Public Education - CGDP

Teeth Whitening

What are the types of whitening procedures available? In-office...

Teeth Straightening

Why straighten teeth? Teeth, which are crowded, “crooked” or...

Tooth Replacement

1. DENTAL IMPLANTS What is a dental implant?  A...

Wisdom Tooth Removal

What are wisdom teeth? The wisdom teeth are actually...

Crowns & Veneers

1. CROWNS What is a crown and when is...

Root Canal Treatment

What is the root canal? Your teeth are really...

Management of Trauma

Accidents happen! The reality is that accidents can have...

Dental Check-ups

DENTAL CHECK-UPS Regular dental check-ups are an important part...

Oral Hygiene and Maintenance

When it comes to good oral hygiene, a preventive approach...

Gum Disease Treatment

What is gingivitis? Gingivitis is the inflammation of the...

Fillings, Inlays & Onlays

1. FILLINGS What are fillings? Fillings do just what...


What is a tooth extraction?? A tooth extraction is...

Dental Care for Children

Dental care for children is often neglected. It is...


Have you ever been to a dentist and felt like he was speaking in Greek? There are so many dental terms we can write a dictionary, but here are some basic terms that may help you understand your dentist better.

Abscess – a swelling caused by an infection producing pus.

Abutment – a tooth or implant used to support an artificial tooth restoration such as a crown

Amalgam – a combination of metals, usually including silver, nickel and mercury used to filled cavities in teeth

Anterior – term referring to the front area of the mouth

Bonding – a cosmetic procedure in which teeth are reshaped with composite resin in order to close gaps and improve appearance

Braces – device used to straighten teeth

Bridge – a fixed (non-removable) replacement for one or more missing teeth which is supported by remaining teeth, or implants.

Bruxism – the habit of grinding or clenching teeth, done unconsciously.

Calculus – hardened deposit of mineral salts formed around the teeth, also known as tartar

Caries – tooth decay

Composite resin – a tooth-colored filling material

Crown – a fixed prosthesis used to restore a badly broken down tooth to its normal shape and size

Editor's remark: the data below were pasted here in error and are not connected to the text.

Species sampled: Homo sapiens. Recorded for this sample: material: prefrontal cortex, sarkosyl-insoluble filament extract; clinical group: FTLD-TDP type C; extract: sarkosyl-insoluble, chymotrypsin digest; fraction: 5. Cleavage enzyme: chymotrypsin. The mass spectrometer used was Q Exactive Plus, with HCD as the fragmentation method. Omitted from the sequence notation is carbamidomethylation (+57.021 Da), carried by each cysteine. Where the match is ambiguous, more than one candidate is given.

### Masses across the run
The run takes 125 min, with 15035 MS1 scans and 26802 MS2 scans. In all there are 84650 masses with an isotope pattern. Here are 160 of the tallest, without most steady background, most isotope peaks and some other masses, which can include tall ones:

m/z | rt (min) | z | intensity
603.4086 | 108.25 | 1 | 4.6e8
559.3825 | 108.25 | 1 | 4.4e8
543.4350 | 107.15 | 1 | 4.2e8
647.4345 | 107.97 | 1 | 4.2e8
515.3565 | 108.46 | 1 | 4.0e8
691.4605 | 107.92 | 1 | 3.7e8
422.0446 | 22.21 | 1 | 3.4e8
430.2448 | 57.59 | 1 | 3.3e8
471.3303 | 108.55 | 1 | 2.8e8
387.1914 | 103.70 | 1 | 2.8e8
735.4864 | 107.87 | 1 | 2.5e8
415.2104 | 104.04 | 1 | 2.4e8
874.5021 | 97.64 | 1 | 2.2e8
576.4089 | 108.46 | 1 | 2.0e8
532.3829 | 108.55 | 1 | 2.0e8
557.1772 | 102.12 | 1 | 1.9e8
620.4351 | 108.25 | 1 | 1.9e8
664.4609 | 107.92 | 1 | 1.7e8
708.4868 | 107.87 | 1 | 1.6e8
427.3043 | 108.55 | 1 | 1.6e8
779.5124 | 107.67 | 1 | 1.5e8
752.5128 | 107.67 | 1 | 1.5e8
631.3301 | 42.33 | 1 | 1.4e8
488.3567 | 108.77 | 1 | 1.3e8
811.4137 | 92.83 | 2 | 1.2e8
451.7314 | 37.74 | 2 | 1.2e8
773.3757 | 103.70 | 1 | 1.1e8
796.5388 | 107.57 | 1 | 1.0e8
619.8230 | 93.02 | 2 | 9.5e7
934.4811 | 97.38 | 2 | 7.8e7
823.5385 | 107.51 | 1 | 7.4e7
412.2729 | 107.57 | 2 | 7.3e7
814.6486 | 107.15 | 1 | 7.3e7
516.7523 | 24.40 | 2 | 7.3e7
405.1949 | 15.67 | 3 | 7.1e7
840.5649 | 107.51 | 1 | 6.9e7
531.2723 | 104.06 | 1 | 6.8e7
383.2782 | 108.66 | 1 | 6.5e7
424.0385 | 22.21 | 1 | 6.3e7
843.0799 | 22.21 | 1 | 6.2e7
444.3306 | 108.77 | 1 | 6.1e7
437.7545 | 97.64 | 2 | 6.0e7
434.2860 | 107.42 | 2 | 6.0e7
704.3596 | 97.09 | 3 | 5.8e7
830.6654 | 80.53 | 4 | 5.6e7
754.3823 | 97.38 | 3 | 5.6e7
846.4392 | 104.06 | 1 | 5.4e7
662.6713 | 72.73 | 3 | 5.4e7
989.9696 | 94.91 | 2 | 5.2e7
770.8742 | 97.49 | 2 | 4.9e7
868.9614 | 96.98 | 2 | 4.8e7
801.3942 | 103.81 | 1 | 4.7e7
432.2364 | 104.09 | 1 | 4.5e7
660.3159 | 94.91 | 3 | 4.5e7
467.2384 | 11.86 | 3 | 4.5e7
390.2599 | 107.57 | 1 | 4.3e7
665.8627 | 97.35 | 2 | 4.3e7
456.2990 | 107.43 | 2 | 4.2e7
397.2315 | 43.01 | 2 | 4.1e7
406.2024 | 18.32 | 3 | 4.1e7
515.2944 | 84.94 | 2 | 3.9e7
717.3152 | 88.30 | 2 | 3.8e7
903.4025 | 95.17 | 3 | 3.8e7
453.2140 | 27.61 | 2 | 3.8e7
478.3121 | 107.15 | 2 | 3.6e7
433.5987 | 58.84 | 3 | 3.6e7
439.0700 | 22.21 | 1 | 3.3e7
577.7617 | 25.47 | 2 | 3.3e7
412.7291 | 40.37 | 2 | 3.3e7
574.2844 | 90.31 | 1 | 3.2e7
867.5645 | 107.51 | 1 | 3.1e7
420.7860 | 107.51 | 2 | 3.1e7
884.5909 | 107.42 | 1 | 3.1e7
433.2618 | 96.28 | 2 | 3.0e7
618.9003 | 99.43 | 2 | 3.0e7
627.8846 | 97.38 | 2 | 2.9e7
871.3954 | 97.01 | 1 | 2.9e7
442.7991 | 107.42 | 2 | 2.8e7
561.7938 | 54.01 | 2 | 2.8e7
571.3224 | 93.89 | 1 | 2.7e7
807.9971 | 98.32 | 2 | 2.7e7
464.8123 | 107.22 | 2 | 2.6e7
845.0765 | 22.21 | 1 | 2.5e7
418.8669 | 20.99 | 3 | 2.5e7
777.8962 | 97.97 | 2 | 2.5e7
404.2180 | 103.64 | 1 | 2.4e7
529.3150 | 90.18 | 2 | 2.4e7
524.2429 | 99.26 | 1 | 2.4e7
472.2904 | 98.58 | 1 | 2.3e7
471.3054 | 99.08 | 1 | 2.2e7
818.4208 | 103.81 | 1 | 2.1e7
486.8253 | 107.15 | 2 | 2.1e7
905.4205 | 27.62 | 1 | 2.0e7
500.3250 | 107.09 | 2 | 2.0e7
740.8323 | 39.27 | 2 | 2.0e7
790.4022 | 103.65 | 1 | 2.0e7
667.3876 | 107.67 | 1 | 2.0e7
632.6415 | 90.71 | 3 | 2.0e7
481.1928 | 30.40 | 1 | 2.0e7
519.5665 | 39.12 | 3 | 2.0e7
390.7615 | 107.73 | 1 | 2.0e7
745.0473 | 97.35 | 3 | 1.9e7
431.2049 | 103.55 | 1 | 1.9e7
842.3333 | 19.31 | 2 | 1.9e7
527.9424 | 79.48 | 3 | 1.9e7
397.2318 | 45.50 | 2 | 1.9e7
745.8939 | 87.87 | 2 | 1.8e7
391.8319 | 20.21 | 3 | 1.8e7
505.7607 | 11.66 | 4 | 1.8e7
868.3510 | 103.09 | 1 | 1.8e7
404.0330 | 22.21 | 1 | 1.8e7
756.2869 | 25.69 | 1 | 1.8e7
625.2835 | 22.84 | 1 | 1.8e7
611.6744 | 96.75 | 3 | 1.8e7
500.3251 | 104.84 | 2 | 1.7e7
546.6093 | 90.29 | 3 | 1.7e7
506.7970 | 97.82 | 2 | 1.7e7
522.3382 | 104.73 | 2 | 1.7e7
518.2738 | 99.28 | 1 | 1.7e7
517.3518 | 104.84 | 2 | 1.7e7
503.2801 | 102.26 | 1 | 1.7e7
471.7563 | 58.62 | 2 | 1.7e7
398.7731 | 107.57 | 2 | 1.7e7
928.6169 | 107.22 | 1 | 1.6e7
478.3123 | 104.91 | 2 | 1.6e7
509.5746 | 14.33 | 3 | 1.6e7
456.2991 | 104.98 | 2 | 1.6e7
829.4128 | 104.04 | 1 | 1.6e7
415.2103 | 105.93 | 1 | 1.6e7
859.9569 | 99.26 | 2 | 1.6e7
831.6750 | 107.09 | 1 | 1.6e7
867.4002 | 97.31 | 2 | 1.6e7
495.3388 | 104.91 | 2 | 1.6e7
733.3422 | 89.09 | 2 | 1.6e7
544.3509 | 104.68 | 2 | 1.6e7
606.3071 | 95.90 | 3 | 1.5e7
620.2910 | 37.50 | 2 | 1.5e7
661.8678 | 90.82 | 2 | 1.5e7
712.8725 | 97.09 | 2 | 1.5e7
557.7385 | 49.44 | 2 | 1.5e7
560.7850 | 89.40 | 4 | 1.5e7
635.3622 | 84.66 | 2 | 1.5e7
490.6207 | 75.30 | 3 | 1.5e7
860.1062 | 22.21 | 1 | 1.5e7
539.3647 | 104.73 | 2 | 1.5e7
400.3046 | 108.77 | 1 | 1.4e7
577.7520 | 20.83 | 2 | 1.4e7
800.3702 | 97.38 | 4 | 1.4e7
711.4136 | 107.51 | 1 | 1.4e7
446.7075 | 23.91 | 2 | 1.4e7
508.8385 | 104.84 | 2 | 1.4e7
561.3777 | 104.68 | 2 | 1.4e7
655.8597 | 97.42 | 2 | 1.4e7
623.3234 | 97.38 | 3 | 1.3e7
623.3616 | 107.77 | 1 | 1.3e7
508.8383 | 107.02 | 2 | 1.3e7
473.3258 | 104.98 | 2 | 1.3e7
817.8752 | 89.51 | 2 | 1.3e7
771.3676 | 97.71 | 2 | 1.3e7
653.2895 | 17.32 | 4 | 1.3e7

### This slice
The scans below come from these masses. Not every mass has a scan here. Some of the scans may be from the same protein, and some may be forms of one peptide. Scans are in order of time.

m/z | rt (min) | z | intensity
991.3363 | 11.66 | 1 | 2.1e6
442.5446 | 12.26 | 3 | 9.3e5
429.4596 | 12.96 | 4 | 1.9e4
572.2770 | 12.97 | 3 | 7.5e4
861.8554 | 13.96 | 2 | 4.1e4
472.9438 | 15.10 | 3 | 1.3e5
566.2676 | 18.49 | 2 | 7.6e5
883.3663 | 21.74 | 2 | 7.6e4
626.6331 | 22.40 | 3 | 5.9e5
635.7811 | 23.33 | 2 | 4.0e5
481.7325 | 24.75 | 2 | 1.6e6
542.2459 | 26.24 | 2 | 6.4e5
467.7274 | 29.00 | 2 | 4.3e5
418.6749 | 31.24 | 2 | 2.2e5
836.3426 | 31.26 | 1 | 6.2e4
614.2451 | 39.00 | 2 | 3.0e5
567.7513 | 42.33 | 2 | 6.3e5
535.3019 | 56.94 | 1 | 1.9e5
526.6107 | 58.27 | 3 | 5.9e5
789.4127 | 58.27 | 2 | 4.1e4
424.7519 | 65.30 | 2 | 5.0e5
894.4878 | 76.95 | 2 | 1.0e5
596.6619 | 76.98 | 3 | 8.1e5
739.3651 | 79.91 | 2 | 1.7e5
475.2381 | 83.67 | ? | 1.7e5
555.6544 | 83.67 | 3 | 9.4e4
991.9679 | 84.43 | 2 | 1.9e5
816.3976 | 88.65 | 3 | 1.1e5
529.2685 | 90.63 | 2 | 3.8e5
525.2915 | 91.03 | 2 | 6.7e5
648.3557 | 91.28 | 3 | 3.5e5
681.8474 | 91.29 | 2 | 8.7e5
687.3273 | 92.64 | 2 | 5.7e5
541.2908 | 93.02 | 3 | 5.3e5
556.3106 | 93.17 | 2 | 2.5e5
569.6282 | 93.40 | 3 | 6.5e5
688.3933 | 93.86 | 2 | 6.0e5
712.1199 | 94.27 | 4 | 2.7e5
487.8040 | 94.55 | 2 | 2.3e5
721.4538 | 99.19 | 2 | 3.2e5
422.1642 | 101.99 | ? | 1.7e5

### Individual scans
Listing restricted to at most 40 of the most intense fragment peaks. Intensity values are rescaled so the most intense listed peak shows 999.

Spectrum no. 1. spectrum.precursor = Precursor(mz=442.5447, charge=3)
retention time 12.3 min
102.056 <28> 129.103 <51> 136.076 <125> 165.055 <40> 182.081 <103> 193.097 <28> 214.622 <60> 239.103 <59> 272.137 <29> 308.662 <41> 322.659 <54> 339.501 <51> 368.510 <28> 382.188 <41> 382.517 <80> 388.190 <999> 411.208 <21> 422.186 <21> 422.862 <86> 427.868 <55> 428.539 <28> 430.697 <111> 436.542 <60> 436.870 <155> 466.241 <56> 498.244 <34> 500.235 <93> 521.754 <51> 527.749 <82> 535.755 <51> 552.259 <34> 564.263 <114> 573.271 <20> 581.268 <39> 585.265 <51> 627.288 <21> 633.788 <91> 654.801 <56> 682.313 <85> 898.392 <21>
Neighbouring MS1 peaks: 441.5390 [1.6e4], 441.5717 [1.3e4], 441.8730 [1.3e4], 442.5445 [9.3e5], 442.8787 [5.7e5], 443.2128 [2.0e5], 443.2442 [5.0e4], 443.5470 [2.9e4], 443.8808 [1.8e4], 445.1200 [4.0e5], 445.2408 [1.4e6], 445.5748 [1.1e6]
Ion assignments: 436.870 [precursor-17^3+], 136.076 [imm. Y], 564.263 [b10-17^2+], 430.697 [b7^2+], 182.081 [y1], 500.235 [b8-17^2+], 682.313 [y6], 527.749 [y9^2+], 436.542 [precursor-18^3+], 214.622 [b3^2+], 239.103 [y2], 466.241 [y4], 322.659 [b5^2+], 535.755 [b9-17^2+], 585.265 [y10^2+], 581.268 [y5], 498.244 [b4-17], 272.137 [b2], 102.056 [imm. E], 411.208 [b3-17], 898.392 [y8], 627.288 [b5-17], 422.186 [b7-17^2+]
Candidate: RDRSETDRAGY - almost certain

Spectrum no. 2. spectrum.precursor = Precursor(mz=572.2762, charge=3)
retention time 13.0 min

Deciduous teeth – first set of teeth that is later replaced by permanent teeth, also known as baby teeth or milk teeth

Dentin – an internal layer of the tooth structure, surrounding the pulp and covered by enamel

Denture – a partial or full set of artificial removable teeth

Enamel – the hard white outer covering of the tooth

Gingivitis – a condition in which the gums are red, swollen and bleeds easily

Halitosis – bad breath

Impacted tooth – a tooth is which is unable to grow into a normal position because it is stuck or jammed between teeth, against teeth, or bone.

Implant – a fixture inserted into the bone in order to provide support for a crown, bridge or denture

Mandible – the lower jawbone

Maxilla – the upper jawbone

Plaque – a thin film on the surface of teeth made up of material in saliva containing bacteria

Pontic – an artifical tooth, the part of a bridge that replaces a lost tooth.

Post – a metal or carbon fiber rod inserted in a tooth that has had a root canal therapy in order to support or retain a crown

Posterior – term refering to the back part of the mouth

Pulp – soft, spongy tissue in the center of the tooth containing blood vessels and nerves

Pulpectomy – the complete removal of the tooth’s pulp

Root canal – space in the root of a tooth that contains pulp tissue

Root canal therapy – a procedure in which the root canal is cleaned of infected material, shaped and filled

Sealants – a material placed in the deep pits and grooves of teeth to help prevent decay

TMJ – Tempero-Mandibular-Joint: the joint connecting our upper and lower jaws

Xerostomia – Dry mouth

How To Choose A Dentist?

It is important to find someone whom you can go back to for your regular dental checks and whom you can approach whenever you encounter any oral problems. Here are some tips to help you find the right dentist.


1. Does the dentist communicate well with you?

This is perhaps the most important factor you should consider. Can your dentist explain the treatment to you? Are you encouraged to ask questions about your dental treatment? Dental care is as much about the dentist as it is about you. Does your dentist ask you your opinions about how you want to be treated?


2. Is your dentist able to carry out the treatment well?